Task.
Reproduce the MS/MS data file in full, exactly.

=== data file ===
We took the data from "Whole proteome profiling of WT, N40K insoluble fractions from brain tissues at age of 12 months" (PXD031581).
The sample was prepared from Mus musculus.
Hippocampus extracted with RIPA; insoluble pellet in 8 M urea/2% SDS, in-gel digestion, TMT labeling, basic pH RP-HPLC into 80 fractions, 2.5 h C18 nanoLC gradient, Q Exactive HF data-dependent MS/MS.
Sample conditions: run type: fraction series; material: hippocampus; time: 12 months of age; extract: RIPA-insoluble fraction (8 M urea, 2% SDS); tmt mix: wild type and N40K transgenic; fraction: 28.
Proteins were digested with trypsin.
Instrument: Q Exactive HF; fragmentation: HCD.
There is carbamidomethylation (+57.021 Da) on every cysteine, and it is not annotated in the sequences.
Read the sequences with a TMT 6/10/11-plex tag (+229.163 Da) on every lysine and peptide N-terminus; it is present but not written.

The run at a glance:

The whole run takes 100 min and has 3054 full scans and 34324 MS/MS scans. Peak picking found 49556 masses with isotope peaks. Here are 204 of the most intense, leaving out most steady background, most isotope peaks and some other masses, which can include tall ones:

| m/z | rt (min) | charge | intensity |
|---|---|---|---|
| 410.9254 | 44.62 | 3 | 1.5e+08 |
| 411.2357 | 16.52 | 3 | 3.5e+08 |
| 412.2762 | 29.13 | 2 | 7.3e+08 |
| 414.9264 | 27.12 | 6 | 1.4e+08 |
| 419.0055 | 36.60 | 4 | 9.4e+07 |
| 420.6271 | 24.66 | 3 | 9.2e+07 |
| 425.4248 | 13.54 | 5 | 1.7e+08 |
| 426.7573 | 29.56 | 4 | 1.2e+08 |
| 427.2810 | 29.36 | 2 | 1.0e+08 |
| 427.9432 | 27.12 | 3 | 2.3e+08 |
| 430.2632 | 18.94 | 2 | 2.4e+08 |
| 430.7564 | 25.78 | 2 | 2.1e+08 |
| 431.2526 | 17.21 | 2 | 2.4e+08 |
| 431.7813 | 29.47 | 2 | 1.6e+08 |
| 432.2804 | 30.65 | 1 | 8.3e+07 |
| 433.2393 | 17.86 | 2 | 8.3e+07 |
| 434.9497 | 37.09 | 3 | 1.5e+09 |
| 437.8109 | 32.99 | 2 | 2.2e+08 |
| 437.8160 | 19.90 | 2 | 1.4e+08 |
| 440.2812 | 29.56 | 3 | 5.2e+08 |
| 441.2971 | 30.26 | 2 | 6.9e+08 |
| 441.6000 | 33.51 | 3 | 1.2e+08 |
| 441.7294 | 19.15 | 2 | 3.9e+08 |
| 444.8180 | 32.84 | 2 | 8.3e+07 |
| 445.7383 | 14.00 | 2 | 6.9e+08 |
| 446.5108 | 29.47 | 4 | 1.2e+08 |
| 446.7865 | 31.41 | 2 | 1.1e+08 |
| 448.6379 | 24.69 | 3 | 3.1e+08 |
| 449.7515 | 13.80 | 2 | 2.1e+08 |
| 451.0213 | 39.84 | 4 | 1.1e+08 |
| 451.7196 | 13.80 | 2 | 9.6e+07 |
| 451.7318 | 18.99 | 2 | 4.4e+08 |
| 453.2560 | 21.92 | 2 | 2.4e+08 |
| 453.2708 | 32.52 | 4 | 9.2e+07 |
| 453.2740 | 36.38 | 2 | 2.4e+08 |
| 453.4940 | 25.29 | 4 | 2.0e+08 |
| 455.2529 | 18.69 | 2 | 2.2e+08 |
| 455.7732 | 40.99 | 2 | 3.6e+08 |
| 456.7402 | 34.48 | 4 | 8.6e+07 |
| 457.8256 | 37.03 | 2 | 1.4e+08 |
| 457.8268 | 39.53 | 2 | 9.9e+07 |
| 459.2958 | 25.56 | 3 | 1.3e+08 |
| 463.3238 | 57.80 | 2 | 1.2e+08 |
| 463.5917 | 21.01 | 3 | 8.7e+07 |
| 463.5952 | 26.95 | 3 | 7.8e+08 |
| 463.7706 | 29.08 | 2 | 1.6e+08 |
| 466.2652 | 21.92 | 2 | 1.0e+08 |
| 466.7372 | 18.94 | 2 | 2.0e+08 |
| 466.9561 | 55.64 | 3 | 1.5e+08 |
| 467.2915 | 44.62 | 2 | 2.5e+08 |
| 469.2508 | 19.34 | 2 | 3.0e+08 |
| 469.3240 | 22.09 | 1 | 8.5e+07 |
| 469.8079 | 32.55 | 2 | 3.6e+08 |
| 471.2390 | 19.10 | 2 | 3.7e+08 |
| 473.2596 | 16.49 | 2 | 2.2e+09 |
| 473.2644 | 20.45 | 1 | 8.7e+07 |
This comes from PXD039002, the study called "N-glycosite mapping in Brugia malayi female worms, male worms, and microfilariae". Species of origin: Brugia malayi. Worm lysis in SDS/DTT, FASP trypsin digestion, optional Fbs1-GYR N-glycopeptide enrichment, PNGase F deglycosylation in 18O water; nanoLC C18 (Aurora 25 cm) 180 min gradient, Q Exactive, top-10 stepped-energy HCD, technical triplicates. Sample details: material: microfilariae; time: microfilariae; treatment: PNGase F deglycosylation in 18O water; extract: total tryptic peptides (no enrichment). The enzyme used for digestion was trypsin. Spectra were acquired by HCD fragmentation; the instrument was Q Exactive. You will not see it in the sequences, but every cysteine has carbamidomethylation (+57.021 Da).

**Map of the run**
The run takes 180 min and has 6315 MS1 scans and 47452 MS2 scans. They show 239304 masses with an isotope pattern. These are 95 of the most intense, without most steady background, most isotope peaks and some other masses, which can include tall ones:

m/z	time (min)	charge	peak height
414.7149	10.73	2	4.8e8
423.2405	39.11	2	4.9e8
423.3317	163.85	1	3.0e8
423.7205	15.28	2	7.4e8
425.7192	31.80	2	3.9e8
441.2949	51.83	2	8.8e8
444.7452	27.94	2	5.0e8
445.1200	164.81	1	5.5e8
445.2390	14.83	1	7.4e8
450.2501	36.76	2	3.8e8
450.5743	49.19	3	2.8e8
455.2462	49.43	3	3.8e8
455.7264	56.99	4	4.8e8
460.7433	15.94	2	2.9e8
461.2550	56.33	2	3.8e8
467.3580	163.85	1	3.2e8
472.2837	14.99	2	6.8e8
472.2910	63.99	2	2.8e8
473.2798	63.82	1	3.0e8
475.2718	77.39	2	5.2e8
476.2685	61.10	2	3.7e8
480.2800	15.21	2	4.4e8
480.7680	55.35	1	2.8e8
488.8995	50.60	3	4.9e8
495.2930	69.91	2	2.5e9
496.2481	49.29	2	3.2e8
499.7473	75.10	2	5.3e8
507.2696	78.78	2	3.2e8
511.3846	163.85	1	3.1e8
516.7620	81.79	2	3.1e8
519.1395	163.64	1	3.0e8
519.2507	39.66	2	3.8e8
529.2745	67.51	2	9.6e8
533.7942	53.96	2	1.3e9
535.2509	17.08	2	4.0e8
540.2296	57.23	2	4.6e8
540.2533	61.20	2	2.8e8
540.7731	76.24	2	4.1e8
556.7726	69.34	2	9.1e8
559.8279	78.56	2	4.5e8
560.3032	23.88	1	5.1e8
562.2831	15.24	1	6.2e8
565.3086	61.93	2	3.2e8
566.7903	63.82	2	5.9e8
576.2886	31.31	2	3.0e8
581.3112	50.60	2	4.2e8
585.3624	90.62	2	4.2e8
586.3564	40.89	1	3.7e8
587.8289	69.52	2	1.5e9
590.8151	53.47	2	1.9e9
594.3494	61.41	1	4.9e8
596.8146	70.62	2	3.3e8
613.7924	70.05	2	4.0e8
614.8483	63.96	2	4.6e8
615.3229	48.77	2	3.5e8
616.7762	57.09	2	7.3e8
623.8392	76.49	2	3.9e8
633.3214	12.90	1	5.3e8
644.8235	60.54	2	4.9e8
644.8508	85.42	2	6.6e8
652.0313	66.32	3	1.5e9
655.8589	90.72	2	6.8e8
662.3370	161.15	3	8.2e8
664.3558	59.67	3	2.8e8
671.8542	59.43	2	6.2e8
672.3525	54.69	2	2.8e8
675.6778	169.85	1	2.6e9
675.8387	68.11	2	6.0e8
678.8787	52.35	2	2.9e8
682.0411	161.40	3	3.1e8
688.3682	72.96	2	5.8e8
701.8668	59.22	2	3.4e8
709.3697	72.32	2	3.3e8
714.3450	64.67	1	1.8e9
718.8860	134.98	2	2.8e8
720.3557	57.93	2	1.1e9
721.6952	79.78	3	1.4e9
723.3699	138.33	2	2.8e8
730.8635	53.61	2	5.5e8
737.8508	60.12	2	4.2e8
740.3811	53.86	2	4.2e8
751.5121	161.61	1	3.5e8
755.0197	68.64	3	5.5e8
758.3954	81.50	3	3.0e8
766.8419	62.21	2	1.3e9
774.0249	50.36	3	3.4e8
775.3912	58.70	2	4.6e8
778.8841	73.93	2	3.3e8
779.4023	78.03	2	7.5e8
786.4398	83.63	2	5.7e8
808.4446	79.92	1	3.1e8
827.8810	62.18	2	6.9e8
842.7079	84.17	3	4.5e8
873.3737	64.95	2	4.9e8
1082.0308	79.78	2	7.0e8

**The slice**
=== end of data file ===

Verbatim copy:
We took the data from "Whole proteome profiling of WT, N40K insoluble fractions from brain tissues at age of 12 months" (PXD031581).
The sample was prepared from Mus musculus.
Hippocampus extracted with RIPA; insoluble pellet in 8 M urea/2% SDS, in-gel digestion, TMT labeling, basic pH RP-HPLC into 80 fractions, 2.5 h C18 nanoLC gradient, Q Exactive HF data-dependent MS/MS.
Sample conditions: run type: fraction series; material: hippocampus; time: 12 months of age; extract: RIPA-insoluble fraction (8 M urea, 2% SDS); tmt mix: wild type and N40K transgenic; fraction: 28.
Proteins were digested with trypsin.
Instrument: Q Exactive HF; fragmentation: HCD.
There is carbamidomethylation (+57.021 Da) on every cysteine, and it is not annotated in the sequences.
Read the sequences with a TMT 6/10/11-plex tag (+229.163 Da) on every lysine and peptide N-terminus; it is present but not written.

The run at a glance:

The whole run takes 100 min and has 3054 full scans and 34324 MS/MS scans. Peak picking found 49556 masses with isotope peaks. Here are 204 of the most intense, leaving out most steady background, most isotope peaks and some other masses, which can include tall ones:

| m/z | rt (min) | charge | intensity |
|---|---|---|---|
| 410.9254 | 44.62 | 3 | 1.5e+08 |
| 411.2357 | 16.52 | 3 | 3.5e+08 |
| 412.2762 | 29.13 | 2 | 7.3e+08 |
| 414.9264 | 27.12 | 6 | 1.4e+08 |
| 419.0055 | 36.60 | 4 | 9.4e+07 |
| 420.6271 | 24.66 | 3 | 9.2e+07 |
| 425.4248 | 13.54 | 5 | 1.7e+08 |
| 426.7573 | 29.56 | 4 | 1.2e+08 |
| 427.2810 | 29.36 | 2 | 1.0e+08 |
| 427.9432 | 27.12 | 3 | 2.3e+08 |
| 430.2632 | 18.94 | 2 | 2.4e+08 |
| 430.7564 | 25.78 | 2 | 2.1e+08 |
| 431.2526 | 17.21 | 2 | 2.4e+08 |
| 431.7813 | 29.47 | 2 | 1.6e+08 |
| 432.2804 | 30.65 | 1 | 8.3e+07 |
| 433.2393 | 17.86 | 2 | 8.3e+07 |
| 434.9497 | 37.09 | 3 | 1.5e+09 |
| 437.8109 | 32.99 | 2 | 2.2e+08 |
| 437.8160 | 19.90 | 2 | 1.4e+08 |
| 440.2812 | 29.56 | 3 | 5.2e+08 |
| 441.2971 | 30.26 | 2 | 6.9e+08 |
| 441.6000 | 33.51 | 3 | 1.2e+08 |
| 441.7294 | 19.15 | 2 | 3.9e+08 |
| 444.8180 | 32.84 | 2 | 8.3e+07 |
| 445.7383 | 14.00 | 2 | 6.9e+08 |
| 446.5108 | 29.47 | 4 | 1.2e+08 |
| 446.7865 | 31.41 | 2 | 1.1e+08 |
| 448.6379 | 24.69 | 3 | 3.1e+08 |
| 449.7515 | 13.80 | 2 | 2.1e+08 |
| 451.0213 | 39.84 | 4 | 1.1e+08 |
| 451.7196 | 13.80 | 2 | 9.6e+07 |
| 451.7318 | 18.99 | 2 | 4.4e+08 |
| 453.2560 | 21.92 | 2 | 2.4e+08 |
| 453.2708 | 32.52 | 4 | 9.2e+07 |
| 453.2740 | 36.38 | 2 | 2.4e+08 |
| 453.4940 | 25.29 | 4 | 2.0e+08 |
| 455.2529 | 18.69 | 2 | 2.2e+08 |
| 455.7732 | 40.99 | 2 | 3.6e+08 |
| 456.7402 | 34.48 | 4 | 8.6e+07 |
| 457.8256 | 37.03 | 2 | 1.4e+08 |
| 457.8268 | 39.53 | 2 | 9.9e+07 |
| 459.2958 | 25.56 | 3 | 1.3e+08 |
| 463.3238 | 57.80 | 2 | 1.2e+08 |
| 463.5917 | 21.01 | 3 | 8.7e+07 |
| 463.5952 | 26.95 | 3 | 7.8e+08 |
| 463.7706 | 29.08 | 2 | 1.6e+08 |
| 466.2652 | 21.92 | 2 | 1.0e+08 |
| 466.7372 | 18.94 | 2 | 2.0e+08 |
| 466.9561 | 55.64 | 3 | 1.5e+08 |
| 467.2915 | 44.62 | 2 | 2.5e+08 |
| 469.2508 | 19.34 | 2 | 3.0e+08 |
| 469.3240 | 22.09 | 1 | 8.5e+07 |
| 469.8079 | 32.55 | 2 | 3.6e+08 |
| 471.2390 | 19.10 | 2 | 3.7e+08 |
| 473.2596 | 16.49 | 2 | 2.2e+09 |
| 473.2644 | 20.45 | 1 | 8.7e+07 |
This comes from PXD039002, the study called "N-glycosite mapping in Brugia malayi female worms, male worms, and microfilariae". Species of origin: Brugia malayi. Worm lysis in SDS/DTT, FASP trypsin digestion, optional Fbs1-GYR N-glycopeptide enrichment, PNGase F deglycosylation in 18O water; nanoLC C18 (Aurora 25 cm) 180 min gradient, Q Exactive, top-10 stepped-energy HCD, technical triplicates. Sample details: material: microfilariae; time: microfilariae; treatment: PNGase F deglycosylation in 18O water; extract: total tryptic peptides (no enrichment). The enzyme used for digestion was trypsin. Spectra were acquired by HCD fragmentation; the instrument was Q Exactive. You will not see it in the sequences, but every cysteine has carbamidomethylation (+57.021 Da).

**Map of the run**
The run takes 180 min and has 6315 MS1 scans and 47452 MS2 scans. They show 239304 masses with an isotope pattern. These are 95 of the most intense, without most steady background, most isotope peaks and some other masses, which can include tall ones:

m/z	time (min)	charge	peak height
414.7149	10.73	2	4.8e8
423.2405	39.11	2	4.9e8
423.3317	163.85	1	3.0e8
423.7205	15.28	2	7.4e8
425.7192	31.80	2	3.9e8
441.2949	51.83	2	8.8e8
444.7452	27.94	2	5.0e8
445.1200	164.81	1	5.5e8
445.2390	14.83	1	7.4e8
450.2501	36.76	2	3.8e8
450.5743	49.19	3	2.8e8
455.2462	49.43	3	3.8e8
455.7264	56.99	4	4.8e8
460.7433	15.94	2	2.9e8
461.2550	56.33	2	3.8e8
467.3580	163.85	1	3.2e8
472.2837	14.99	2	6.8e8
472.2910	63.99	2	2.8e8
473.2798	63.82	1	3.0e8
475.2718	77.39	2	5.2e8
476.2685	61.10	2	3.7e8
480.2800	15.21	2	4.4e8
480.7680	55.35	1	2.8e8
488.8995	50.60	3	4.9e8
495.2930	69.91	2	2.5e9
496.2481	49.29	2	3.2e8
499.7473	75.10	2	5.3e8
507.2696	78.78	2	3.2e8
511.3846	163.85	1	3.1e8
516.7620	81.79	2	3.1e8
519.1395	163.64	1	3.0e8
519.2507	39.66	2	3.8e8
529.2745	67.51	2	9.6e8
533.7942	53.96	2	1.3e9
535.2509	17.08	2	4.0e8
540.2296	57.23	2	4.6e8
540.2533	61.20	2	2.8e8
540.7731	76.24	2	4.1e8
556.7726	69.34	2	9.1e8
559.8279	78.56	2	4.5e8
560.3032	23.88	1	5.1e8
562.2831	15.24	1	6.2e8
565.3086	61.93	2	3.2e8
566.7903	63.82	2	5.9e8
576.2886	31.31	2	3.0e8
581.3112	50.60	2	4.2e8
585.3624	90.62	2	4.2e8
586.3564	40.89	1	3.7e8
587.8289	69.52	2	1.5e9
590.8151	53.47	2	1.9e9
594.3494	61.41	1	4.9e8
596.8146	70.62	2	3.3e8
613.7924	70.05	2	4.0e8
614.8483	63.96	2	4.6e8
615.3229	48.77	2	3.5e8
616.7762	57.09	2	7.3e8
623.8392	76.49	2	3.9e8
633.3214	12.90	1	5.3e8
644.8235	60.54	2	4.9e8
644.8508	85.42	2	6.6e8
652.0313	66.32	3	1.5e9
655.8589	90.72	2	6.8e8
662.3370	161.15	3	8.2e8
664.3558	59.67	3	2.8e8
671.8542	59.43	2	6.2e8
672.3525	54.69	2	2.8e8
675.6778	169.85	1	2.6e9
675.8387	68.11	2	6.0e8
678.8787	52.35	2	2.9e8
682.0411	161.40	3	3.1e8
688.3682	72.96	2	5.8e8
701.8668	59.22	2	3.4e8
709.3697	72.32	2	3.3e8
714.3450	64.67	1	1.8e9
718.8860	134.98	2	2.8e8
720.3557	57.93	2	1.1e9
721.6952	79.78	3	1.4e9
723.3699	138.33	2	2.8e8
730.8635	53.61	2	5.5e8
737.8508	60.12	2	4.2e8
740.3811	53.86	2	4.2e8
751.5121	161.61	1	3.5e8
755.0197	68.64	3	5.5e8
758.3954	81.50	3	3.0e8
766.8419	62.21	2	1.3e9
774.0249	50.36	3	3.4e8
775.3912	58.70	2	4.6e8
778.8841	73.93	2	3.3e8
779.4023	78.03	2	7.5e8
786.4398	83.63	2	5.7e8
808.4446	79.92	1	3.1e8
827.8810	62.18	2	6.9e8
842.7079	84.17	3	4.5e8
873.3737	64.95	2	4.9e8
1082.0308	79.78	2	7.0e8

**The slice**